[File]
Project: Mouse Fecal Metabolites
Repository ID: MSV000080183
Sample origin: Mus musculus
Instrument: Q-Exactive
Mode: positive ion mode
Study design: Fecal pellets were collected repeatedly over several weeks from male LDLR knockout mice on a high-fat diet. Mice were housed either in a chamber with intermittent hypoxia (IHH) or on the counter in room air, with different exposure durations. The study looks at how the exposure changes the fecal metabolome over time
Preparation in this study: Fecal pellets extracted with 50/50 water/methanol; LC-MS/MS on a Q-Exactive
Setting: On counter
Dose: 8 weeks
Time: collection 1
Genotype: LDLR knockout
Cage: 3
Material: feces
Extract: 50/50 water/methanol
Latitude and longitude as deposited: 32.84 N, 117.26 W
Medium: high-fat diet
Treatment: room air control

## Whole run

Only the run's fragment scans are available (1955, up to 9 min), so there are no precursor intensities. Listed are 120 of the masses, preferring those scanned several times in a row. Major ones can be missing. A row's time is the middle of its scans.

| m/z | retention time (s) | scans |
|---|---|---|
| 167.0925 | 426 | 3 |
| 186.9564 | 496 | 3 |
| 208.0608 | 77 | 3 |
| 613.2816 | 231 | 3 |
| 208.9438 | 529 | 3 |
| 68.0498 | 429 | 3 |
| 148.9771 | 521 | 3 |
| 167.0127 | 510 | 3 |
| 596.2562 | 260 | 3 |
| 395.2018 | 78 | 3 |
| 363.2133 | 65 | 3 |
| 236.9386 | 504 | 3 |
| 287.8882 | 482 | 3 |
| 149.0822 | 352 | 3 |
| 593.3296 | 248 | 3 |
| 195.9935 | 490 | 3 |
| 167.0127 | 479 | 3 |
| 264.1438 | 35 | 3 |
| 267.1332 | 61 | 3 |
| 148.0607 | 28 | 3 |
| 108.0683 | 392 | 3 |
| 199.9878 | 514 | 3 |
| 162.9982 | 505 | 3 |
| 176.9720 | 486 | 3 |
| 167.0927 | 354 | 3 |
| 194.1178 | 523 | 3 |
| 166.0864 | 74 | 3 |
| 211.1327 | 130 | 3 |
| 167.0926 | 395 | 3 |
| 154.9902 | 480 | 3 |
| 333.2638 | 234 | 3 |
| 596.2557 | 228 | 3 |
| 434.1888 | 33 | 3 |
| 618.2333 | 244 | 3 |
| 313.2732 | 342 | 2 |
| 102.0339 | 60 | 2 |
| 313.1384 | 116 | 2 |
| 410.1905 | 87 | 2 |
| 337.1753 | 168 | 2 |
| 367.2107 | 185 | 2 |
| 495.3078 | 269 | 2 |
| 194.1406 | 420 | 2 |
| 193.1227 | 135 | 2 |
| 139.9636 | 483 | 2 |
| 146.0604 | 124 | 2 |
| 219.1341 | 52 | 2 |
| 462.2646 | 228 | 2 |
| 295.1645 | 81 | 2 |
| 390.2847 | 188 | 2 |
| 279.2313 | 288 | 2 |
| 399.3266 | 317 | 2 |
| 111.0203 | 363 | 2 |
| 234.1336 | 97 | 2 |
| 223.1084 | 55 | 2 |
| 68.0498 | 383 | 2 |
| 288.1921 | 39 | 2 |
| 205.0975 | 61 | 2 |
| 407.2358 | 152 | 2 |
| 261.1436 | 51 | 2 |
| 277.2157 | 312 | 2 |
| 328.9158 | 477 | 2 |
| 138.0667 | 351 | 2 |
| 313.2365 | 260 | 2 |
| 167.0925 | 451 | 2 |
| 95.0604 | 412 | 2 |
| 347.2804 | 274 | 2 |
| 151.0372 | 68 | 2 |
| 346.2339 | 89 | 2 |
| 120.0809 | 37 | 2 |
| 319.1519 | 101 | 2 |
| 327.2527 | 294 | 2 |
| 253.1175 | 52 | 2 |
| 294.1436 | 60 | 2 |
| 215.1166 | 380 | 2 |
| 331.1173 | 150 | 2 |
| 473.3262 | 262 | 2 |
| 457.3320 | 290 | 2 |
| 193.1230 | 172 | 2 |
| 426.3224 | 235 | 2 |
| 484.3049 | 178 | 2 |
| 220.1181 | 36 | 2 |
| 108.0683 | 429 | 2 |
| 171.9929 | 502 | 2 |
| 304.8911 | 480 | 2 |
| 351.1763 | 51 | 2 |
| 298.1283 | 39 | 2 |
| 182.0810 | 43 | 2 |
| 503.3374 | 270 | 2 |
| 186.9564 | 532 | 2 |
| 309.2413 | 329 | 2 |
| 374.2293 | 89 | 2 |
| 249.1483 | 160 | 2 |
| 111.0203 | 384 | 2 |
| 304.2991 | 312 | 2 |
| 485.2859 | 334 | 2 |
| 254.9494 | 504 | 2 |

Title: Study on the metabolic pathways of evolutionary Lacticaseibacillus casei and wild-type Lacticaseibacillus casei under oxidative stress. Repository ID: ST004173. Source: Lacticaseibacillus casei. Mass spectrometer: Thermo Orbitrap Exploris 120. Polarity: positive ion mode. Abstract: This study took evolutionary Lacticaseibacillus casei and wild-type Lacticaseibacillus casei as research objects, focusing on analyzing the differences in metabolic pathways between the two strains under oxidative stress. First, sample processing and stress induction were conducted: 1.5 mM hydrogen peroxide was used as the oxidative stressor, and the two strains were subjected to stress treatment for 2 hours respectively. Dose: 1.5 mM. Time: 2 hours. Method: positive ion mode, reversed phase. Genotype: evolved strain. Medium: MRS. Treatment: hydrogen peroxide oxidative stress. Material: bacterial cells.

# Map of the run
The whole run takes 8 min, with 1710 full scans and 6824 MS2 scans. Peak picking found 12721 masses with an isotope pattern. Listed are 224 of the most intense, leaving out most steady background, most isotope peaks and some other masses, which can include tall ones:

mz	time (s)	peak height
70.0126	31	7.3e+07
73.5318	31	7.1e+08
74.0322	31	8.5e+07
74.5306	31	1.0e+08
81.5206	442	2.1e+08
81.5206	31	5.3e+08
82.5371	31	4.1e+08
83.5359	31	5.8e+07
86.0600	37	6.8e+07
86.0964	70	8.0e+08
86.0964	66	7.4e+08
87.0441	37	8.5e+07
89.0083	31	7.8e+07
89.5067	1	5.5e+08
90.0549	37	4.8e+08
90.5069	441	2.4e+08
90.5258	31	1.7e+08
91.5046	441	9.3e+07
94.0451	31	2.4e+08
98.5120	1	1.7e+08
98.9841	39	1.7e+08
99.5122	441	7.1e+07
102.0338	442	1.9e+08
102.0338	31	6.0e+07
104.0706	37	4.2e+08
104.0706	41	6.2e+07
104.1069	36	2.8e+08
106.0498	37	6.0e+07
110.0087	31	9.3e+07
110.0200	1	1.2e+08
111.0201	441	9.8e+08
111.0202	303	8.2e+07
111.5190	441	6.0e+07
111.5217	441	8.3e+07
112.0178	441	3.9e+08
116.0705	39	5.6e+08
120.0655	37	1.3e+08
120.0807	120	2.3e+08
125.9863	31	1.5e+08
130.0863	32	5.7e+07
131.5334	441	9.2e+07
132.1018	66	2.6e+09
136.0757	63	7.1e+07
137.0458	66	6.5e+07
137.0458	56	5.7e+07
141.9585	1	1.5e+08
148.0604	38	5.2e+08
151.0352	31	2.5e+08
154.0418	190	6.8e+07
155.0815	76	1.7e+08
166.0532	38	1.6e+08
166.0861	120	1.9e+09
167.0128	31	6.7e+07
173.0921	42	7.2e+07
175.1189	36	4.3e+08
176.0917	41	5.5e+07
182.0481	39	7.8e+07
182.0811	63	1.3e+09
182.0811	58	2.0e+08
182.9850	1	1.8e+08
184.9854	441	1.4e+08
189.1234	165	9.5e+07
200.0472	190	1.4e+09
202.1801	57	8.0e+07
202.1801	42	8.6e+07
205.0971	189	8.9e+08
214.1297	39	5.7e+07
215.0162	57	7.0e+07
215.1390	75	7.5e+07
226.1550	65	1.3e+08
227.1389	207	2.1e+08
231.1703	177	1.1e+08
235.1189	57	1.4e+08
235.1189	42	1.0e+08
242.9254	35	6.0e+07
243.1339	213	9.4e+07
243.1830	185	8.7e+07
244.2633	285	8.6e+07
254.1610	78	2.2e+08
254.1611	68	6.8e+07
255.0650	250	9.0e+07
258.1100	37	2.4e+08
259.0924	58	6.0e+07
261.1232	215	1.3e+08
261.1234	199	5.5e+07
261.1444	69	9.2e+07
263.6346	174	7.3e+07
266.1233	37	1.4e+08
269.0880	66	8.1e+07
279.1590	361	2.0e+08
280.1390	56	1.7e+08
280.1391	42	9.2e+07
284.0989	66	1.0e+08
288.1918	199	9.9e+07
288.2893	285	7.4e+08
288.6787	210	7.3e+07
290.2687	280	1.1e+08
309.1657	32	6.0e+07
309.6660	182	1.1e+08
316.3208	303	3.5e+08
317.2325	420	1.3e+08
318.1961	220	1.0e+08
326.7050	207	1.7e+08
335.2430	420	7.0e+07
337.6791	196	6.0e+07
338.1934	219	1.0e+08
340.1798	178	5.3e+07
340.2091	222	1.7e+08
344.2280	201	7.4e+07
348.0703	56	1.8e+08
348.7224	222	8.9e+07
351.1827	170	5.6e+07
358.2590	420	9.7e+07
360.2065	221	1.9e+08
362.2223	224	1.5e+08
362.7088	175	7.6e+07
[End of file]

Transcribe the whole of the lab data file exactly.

Project: Mouse Fecal Metabolites
Repository ID: MSV000080183
Sample origin: Mus musculus
Instrument: Q-Exactive
Mode: positive ion mode
Study design: Fecal pellets were collected repeatedly over several weeks from male LDLR knockout mice on a high-fat diet. Mice were housed either in a chamber with intermittent hypoxia (IHH) or on the counter in room air, with different exposure durations. The study looks at how the exposure changes the fecal metabolome over time
Preparation in this study: Fecal pellets extracted with 50/50 water/methanol; LC-MS/MS on a Q-Exactive
Setting: On counter
Dose: 8 weeks
Time: collection 1
Genotype: LDLR knockout
Cage: 3
Material: feces
Extract: 50/50 water/methanol
Latitude and longitude as deposited: 32.84 N, 117.26 W
Medium: high-fat diet
Treatment: room air control

## Whole run

Only the run's fragment scans are available (1955, up to 9 min), so there are no precursor intensities. Listed are 120 of the masses, preferring those scanned several times in a row. Major ones can be missing. A row's time is the middle of its scans.

| m/z | retention time (s) | scans |
|---|---|---|
| 167.0925 | 426 | 3 |
| 186.9564 | 496 | 3 |
| 208.0608 | 77 | 3 |
| 613.2816 | 231 | 3 |
| 208.9438 | 529 | 3 |
| 68.0498 | 429 | 3 |
| 148.9771 | 521 | 3 |
| 167.0127 | 510 | 3 |
| 596.2562 | 260 | 3 |
| 395.2018 | 78 | 3 |
| 363.2133 | 65 | 3 |
| 236.9386 | 504 | 3 |
| 287.8882 | 482 | 3 |
| 149.0822 | 352 | 3 |
| 593.3296 | 248 | 3 |
| 195.9935 | 490 | 3 |
| 167.0127 | 479 | 3 |
| 264.1438 | 35 | 3 |
| 267.1332 | 61 | 3 |
| 148.0607 | 28 | 3 |
| 108.0683 | 392 | 3 |
| 199.9878 | 514 | 3 |
| 162.9982 | 505 | 3 |
| 176.9720 | 486 | 3 |
| 167.0927 | 354 | 3 |
| 194.1178 | 523 | 3 |
| 166.0864 | 74 | 3 |
| 211.1327 | 130 | 3 |
| 167.0926 | 395 | 3 |
| 154.9902 | 480 | 3 |
| 333.2638 | 234 | 3 |
| 596.2557 | 228 | 3 |
| 434.1888 | 33 | 3 |
| 618.2333 | 244 | 3 |
| 313.2732 | 342 | 2 |
| 102.0339 | 60 | 2 |
| 313.1384 | 116 | 2 |
| 410.1905 | 87 | 2 |
| 337.1753 | 168 | 2 |
| 367.2107 | 185 | 2 |
| 495.3078 | 269 | 2 |
| 194.1406 | 420 | 2 |
| 193.1227 | 135 | 2 |
| 139.9636 | 483 | 2 |
| 146.0604 | 124 | 2 |
| 219.1341 | 52 | 2 |
| 462.2646 | 228 | 2 |
| 295.1645 | 81 | 2 |
| 390.2847 | 188 | 2 |
| 279.2313 | 288 | 2 |
| 399.3266 | 317 | 2 |
| 111.0203 | 363 | 2 |
| 234.1336 | 97 | 2 |
| 223.1084 | 55 | 2 |
| 68.0498 | 383 | 2 |
| 288.1921 | 39 | 2 |
| 205.0975 | 61 | 2 |
| 407.2358 | 152 | 2 |
| 261.1436 | 51 | 2 |
| 277.2157 | 312 | 2 |
| 328.9158 | 477 | 2 |
| 138.0667 | 351 | 2 |
| 313.2365 | 260 | 2 |
| 167.0925 | 451 | 2 |
| 95.0604 | 412 | 2 |
| 347.2804 | 274 | 2 |
| 151.0372 | 68 | 2 |
| 346.2339 | 89 | 2 |
| 120.0809 | 37 | 2 |
| 319.1519 | 101 | 2 |
| 327.2527 | 294 | 2 |
| 253.1175 | 52 | 2 |
| 294.1436 | 60 | 2 |
| 215.1166 | 380 | 2 |
| 331.1173 | 150 | 2 |
| 473.3262 | 262 | 2 |
| 457.3320 | 290 | 2 |
| 193.1230 | 172 | 2 |
| 426.3224 | 235 | 2 |
| 484.3049 | 178 | 2 |
| 220.1181 | 36 | 2 |
| 108.0683 | 429 | 2 |
| 171.9929 | 502 | 2 |
| 304.8911 | 480 | 2 |
| 351.1763 | 51 | 2 |
| 298.1283 | 39 | 2 |
| 182.0810 | 43 | 2 |
| 503.3374 | 270 | 2 |
| 186.9564 | 532 | 2 |
| 309.2413 | 329 | 2 |
| 374.2293 | 89 | 2 |
| 249.1483 | 160 | 2 |
| 111.0203 | 384 | 2 |
| 304.2991 | 312 | 2 |
| 485.2859 | 334 | 2 |
| 254.9494 | 504 | 2 |

Title: Study on the metabolic pathways of evolutionary Lacticaseibacillus casei and wild-type Lacticaseibacillus casei under oxidative stress. Repository ID: ST004173. Source: Lacticaseibacillus casei. Mass spectrometer: Thermo Orbitrap Exploris 120. Polarity: positive ion mode. Abstract: This study took evolutionary Lacticaseibacillus casei and wild-type Lacticaseibacillus casei as research objects, focusing on analyzing the differences in metabolic pathways between the two strains under oxidative stress. First, sample processing and stress induction were conducted: 1.5 mM hydrogen peroxide was used as the oxidative stressor, and the two strains were subjected to stress treatment for 2 hours respectively. Dose: 1.5 mM. Time: 2 hours. Method: positive ion mode, reversed phase. Genotype: evolved strain. Medium: MRS. Treatment: hydrogen peroxide oxidative stress. Material: bacterial cells.

# Map of the run
The whole run takes 8 min, with 1710 full scans and 6824 MS2 scans. Peak picking found 12721 masses with an isotope pattern. Listed are 224 of the most intense, leaving out most steady background, most isotope peaks and some other masses, which can include tall ones:

mz	time (s)	peak height
70.0126	31	7.3e+07
73.5318	31	7.1e+08
74.0322	31	8.5e+07
74.5306	31	1.0e+08
81.5206	442	2.1e+08
81.5206	31	5.3e+08
82.5371	31	4.1e+08
83.5359	31	5.8e+07
86.0600	37	6.8e+07
86.0964	70	8.0e+08
86.0964	66	7.4e+08
87.0441	37	8.5e+07
89.0083	31	7.8e+07
89.5067	1	5.5e+08
90.0549	37	4.8e+08
90.5069	441	2.4e+08
90.5258	31	1.7e+08
91.5046	441	9.3e+07
94.0451	31	2.4e+08
98.5120	1	1.7e+08
98.9841	39	1.7e+08
99.5122	441	7.1e+07
102.0338	442	1.9e+08
102.0338	31	6.0e+07
104.0706	37	4.2e+08
104.0706	41	6.2e+07
104.1069	36	2.8e+08
106.0498	37	6.0e+07
110.0087	31	9.3e+07
110.0200	1	1.2e+08
111.0201	441	9.8e+08
111.0202	303	8.2e+07
111.5190	441	6.0e+07
111.5217	441	8.3e+07
112.0178	441	3.9e+08
116.0705	39	5.6e+08
120.0655	37	1.3e+08
120.0807	120	2.3e+08
125.9863	31	1.5e+08
130.0863	32	5.7e+07
131.5334	441	9.2e+07
132.1018	66	2.6e+09
136.0757	63	7.1e+07
137.0458	66	6.5e+07
137.0458	56	5.7e+07
141.9585	1	1.5e+08
148.0604	38	5.2e+08
151.0352	31	2.5e+08
154.0418	190	6.8e+07
155.0815	76	1.7e+08
166.0532	38	1.6e+08
166.0861	120	1.9e+09
167.0128	31	6.7e+07
173.0921	42	7.2e+07
175.1189	36	4.3e+08
176.0917	41	5.5e+07
182.0481	39	7.8e+07
182.0811	63	1.3e+09
182.0811	58	2.0e+08
182.9850	1	1.8e+08
184.9854	441	1.4e+08
189.1234	165	9.5e+07
200.0472	190	1.4e+09
202.1801	57	8.0e+07
202.1801	42	8.6e+07
205.0971	189	8.9e+08
214.1297	39	5.7e+07
215.0162	57	7.0e+07
215.1390	75	7.5e+07
226.1550	65	1.3e+08
227.1389	207	2.1e+08
231.1703	177	1.1e+08
235.1189	57	1.4e+08
235.1189	42	1.0e+08
242.9254	35	6.0e+07
243.1339	213	9.4e+07
243.1830	185	8.7e+07
244.2633	285	8.6e+07
254.1610	78	2.2e+08
254.1611	68	6.8e+07
255.0650	250	9.0e+07
258.1100	37	2.4e+08
259.0924	58	6.0e+07
261.1232	215	1.3e+08
261.1234	199	5.5e+07
261.1444	69	9.2e+07
263.6346	174	7.3e+07
266.1233	37	1.4e+08
269.0880	66	8.1e+07
279.1590	361	2.0e+08
280.1390	56	1.7e+08
280.1391	42	9.2e+07
284.0989	66	1.0e+08
288.1918	199	9.9e+07
288.2893	285	7.4e+08
288.6787	210	7.3e+07
290.2687	280	1.1e+08
309.1657	32	6.0e+07
309.6660	182	1.1e+08
316.3208	303	3.5e+08
317.2325	420	1.3e+08
318.1961	220	1.0e+08
326.7050	207	1.7e+08
335.2430	420	7.0e+07
337.6791	196	6.0e+07
338.1934	219	1.0e+08
340.1798	178	5.3e+07
340.2091	222	1.7e+08
344.2280	201	7.4e+07
348.0703	56	1.8e+08
348.7224	222	8.9e+07
351.1827	170	5.6e+07
358.2590	420	9.7e+07
360.2065	221	1.9e+08
362.2223	224	1.5e+08
362.7088	175	7.6e+07